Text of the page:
Not only do we have sacred space in Scripture, but we also have sacred time. The festivals of the Old Testament involved the sacralization of time. With respect to the Passover, God ordained for the people of Israel to celebrate annually their redemption from slavery in Egypt by marking a sacred moment on the calendar for the feast of the Passover. This was sacred time.
We mark sacred days on the church calendar as well. We go to church on Sundays to remember the fact that Jesus was raised on Sunday morning. We celebrate the feast of Pentecost. We celebrate Easter and Christmas. We celebrate these things because, as human beings, it is strongly rooted in our humanity to have sacred time. We want to remember those moments that are most important to us in history. We celebrate our own birthdays as if there were something sacred about them. They are sacred in the sense that they’re extraordinary and special to us. It’s good to remember the day in which we came into this world. We celebrate wedding anniversaries because we want to remember the significance of them.
I’m sure our Lord understood this human need to recapitulate and recollect important moments. When He gathered with His disciples in the Upper Room, one of the elements of this institution was His command to repeat this supper in remembrance. “Do this in remembrance of me” (Luke 22:19). In a sense, what Christ said is that “I know that I’ve been your teacher for three years. I’ve done many things, some of which you’re going to forget; but whatever else, please don’t forget this because what you are going to experience in the next twenty-four hours is the most important thing that I will ever do for you. Don’t ever forget it. You are remembering me. You are remembering My death, the pouring out of My blood, the breaking of My body, which will occur on the morrow. Please don’t ever forget it.” And so, for two thousand years, the church has remembered the death of Christ in this sacred memorial of the Lord’s Supper.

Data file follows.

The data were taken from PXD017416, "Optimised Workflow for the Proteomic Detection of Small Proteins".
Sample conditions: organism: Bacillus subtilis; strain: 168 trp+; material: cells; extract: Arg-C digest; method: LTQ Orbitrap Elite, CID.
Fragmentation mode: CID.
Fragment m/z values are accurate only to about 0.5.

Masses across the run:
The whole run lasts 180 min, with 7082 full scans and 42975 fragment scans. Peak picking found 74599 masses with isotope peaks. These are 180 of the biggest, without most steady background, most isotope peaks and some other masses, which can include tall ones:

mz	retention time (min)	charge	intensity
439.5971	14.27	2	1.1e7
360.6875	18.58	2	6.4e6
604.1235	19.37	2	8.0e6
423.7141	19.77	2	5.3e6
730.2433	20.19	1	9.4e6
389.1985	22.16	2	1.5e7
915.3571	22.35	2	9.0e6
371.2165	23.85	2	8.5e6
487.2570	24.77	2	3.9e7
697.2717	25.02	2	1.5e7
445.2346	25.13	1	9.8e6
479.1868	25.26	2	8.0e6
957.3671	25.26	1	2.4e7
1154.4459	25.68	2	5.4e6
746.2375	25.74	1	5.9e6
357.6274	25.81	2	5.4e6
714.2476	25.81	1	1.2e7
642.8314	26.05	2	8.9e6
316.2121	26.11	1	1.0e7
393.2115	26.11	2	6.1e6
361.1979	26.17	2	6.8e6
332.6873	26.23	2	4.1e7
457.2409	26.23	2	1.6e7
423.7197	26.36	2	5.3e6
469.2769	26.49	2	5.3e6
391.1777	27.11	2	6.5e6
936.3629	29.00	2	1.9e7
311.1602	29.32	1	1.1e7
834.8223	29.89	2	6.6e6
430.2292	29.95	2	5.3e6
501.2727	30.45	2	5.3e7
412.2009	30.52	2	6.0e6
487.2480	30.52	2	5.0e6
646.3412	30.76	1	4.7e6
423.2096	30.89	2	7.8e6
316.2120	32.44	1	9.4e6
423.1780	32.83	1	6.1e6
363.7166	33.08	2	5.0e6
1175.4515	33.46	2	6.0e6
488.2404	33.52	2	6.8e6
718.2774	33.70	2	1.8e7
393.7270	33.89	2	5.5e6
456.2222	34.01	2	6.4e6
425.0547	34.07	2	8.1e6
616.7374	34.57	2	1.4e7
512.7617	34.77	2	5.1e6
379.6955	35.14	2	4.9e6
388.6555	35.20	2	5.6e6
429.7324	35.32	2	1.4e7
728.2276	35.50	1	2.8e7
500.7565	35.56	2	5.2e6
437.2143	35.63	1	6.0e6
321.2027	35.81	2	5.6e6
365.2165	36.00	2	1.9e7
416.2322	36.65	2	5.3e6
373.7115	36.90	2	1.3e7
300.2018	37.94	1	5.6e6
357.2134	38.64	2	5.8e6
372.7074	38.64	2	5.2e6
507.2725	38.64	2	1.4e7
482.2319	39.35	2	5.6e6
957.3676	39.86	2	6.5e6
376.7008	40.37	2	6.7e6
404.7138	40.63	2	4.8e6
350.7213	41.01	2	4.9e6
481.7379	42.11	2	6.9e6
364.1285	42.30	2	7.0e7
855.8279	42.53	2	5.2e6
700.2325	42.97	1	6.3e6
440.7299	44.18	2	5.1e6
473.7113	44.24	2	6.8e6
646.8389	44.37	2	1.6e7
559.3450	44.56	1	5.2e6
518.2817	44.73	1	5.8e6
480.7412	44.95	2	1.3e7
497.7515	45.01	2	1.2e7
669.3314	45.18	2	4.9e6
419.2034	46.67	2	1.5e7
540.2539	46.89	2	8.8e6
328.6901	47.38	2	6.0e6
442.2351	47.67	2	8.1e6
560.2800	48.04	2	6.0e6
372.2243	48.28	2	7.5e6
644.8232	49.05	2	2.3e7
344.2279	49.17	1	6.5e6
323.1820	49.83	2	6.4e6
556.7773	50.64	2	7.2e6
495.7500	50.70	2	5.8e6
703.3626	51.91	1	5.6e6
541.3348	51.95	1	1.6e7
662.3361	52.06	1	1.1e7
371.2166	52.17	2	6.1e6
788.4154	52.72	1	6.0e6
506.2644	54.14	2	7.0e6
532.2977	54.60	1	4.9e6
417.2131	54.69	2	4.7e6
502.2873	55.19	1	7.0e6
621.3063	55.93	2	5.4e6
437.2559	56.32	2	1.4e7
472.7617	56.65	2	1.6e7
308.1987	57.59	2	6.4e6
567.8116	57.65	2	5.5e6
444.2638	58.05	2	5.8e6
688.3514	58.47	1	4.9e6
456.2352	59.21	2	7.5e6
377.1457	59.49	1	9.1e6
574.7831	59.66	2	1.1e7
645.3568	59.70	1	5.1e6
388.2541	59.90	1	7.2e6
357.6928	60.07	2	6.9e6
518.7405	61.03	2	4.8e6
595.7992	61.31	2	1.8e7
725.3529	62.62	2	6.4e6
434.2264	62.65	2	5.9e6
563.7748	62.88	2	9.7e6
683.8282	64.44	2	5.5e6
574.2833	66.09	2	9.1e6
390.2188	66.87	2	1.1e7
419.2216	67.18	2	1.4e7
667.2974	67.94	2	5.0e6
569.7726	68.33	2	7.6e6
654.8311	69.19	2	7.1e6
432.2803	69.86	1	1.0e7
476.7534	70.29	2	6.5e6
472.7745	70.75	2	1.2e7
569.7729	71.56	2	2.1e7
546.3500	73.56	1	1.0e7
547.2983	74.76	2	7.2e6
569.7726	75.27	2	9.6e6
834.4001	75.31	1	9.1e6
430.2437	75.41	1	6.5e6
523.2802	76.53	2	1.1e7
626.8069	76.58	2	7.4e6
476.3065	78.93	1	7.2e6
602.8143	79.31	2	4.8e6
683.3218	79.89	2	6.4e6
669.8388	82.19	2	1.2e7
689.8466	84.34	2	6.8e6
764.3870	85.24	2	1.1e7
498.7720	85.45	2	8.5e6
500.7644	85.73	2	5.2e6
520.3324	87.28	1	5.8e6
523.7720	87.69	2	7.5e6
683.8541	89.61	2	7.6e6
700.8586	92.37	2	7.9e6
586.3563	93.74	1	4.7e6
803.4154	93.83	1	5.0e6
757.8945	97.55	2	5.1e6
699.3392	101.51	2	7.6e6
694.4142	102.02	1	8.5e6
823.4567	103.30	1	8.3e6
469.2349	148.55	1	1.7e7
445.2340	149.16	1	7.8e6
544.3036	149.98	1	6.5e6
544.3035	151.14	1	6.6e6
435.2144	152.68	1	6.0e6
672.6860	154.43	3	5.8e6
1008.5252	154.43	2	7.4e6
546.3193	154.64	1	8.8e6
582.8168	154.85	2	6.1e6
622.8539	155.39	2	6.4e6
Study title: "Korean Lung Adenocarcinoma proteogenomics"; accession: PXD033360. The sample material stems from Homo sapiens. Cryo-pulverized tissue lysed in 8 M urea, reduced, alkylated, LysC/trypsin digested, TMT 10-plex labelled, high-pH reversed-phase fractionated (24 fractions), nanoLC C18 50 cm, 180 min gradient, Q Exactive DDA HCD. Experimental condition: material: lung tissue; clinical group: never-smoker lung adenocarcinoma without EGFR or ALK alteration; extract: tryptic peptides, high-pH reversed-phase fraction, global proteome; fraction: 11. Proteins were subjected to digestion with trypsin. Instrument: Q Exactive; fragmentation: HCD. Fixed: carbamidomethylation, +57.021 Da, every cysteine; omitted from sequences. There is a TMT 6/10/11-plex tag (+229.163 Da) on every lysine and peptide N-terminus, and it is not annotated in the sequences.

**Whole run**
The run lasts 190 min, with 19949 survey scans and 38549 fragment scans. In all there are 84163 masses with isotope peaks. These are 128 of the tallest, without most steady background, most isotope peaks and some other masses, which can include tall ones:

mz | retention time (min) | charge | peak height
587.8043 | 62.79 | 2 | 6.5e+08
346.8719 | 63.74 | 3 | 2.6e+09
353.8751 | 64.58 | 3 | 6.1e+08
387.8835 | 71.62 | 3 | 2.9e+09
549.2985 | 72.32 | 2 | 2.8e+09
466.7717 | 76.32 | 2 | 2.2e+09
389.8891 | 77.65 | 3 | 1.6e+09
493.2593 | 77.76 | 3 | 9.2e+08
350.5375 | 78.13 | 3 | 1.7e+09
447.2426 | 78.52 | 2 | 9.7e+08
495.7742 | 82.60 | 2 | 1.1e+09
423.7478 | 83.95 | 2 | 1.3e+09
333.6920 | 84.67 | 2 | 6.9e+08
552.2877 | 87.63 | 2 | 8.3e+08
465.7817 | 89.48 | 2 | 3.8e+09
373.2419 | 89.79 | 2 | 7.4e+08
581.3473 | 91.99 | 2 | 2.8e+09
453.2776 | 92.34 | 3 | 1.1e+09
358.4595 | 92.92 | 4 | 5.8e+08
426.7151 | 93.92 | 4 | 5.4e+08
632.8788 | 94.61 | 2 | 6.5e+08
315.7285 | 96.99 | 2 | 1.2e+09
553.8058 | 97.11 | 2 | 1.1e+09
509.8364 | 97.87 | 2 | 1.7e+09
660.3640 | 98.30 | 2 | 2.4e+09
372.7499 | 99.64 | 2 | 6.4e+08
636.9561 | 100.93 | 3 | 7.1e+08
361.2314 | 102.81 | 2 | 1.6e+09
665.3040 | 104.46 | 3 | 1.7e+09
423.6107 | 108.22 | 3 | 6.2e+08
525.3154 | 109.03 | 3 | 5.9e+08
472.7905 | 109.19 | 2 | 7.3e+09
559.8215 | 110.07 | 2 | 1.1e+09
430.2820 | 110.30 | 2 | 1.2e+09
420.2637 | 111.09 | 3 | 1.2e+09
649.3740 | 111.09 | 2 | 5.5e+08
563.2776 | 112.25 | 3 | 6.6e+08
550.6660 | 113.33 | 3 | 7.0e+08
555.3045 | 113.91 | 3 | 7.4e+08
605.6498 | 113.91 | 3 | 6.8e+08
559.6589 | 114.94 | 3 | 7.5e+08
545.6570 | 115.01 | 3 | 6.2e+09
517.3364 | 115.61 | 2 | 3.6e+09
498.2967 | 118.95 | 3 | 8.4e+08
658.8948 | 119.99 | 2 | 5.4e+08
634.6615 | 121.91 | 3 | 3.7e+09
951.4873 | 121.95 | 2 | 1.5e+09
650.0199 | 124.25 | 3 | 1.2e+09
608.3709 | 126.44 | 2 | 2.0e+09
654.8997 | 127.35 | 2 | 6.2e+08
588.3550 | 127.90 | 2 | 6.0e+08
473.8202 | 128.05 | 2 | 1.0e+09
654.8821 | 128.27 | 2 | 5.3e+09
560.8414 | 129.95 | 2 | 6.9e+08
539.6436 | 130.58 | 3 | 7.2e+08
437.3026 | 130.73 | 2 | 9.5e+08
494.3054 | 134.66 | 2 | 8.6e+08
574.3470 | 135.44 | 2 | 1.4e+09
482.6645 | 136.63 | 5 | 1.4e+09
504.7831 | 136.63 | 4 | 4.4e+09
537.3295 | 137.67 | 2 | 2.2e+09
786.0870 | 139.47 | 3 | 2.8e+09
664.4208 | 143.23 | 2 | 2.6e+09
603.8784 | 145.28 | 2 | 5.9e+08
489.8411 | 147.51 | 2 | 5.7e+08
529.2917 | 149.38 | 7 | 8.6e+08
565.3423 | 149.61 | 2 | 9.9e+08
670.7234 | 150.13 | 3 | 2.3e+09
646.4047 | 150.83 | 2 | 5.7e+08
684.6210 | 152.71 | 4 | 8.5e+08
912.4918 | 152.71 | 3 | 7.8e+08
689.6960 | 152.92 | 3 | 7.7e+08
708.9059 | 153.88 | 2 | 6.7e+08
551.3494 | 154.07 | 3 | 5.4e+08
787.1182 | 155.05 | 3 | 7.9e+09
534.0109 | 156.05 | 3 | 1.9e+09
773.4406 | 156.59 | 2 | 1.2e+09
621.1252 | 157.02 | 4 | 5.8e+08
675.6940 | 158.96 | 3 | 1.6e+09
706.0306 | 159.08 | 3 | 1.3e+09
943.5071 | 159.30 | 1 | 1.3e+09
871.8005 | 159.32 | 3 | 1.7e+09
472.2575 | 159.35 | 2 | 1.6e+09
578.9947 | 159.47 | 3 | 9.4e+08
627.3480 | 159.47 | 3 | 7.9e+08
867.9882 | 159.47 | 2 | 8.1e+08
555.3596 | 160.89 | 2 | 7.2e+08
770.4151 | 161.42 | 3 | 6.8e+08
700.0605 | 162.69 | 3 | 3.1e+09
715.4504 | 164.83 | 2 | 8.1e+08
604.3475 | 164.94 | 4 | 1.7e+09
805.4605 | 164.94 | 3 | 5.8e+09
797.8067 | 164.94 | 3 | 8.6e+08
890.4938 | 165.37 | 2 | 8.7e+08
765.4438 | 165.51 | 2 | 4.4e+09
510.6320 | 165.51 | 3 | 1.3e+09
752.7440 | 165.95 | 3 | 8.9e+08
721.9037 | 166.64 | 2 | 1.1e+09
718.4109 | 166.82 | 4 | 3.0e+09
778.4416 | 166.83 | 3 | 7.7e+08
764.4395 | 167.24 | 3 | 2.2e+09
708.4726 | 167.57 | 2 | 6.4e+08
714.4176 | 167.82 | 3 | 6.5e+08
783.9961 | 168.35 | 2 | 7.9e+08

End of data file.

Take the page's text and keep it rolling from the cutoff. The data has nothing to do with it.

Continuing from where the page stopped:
Jesus also understood the traditional Jewish link between apostasy and forgetting. Linguistically, that link is found in the very word apostate, which means “a letting go of or forgetting.” An apostate is somebody who has forgotten what he once was committed to. We remember Psalm 103, where David cries, “Bless the Lord, O my soul! And forget not all of his benefits.”
Jesus died two thousand years ago, and not one second passes on the clock that there aren’t people somewhere in this world sitting down, breaking bread, drinking wine, and remembering Christ’s death until He comes.

Chapter Three

In Luke’s gospel we read, “You are those who have stayed with me in my trials, and I assign to you, as my Father assigned to me, a kingdom, that you may eat and drink at my table in my kingdom and sit on thrones judging the twelve tribes of Israel” (22:28–30).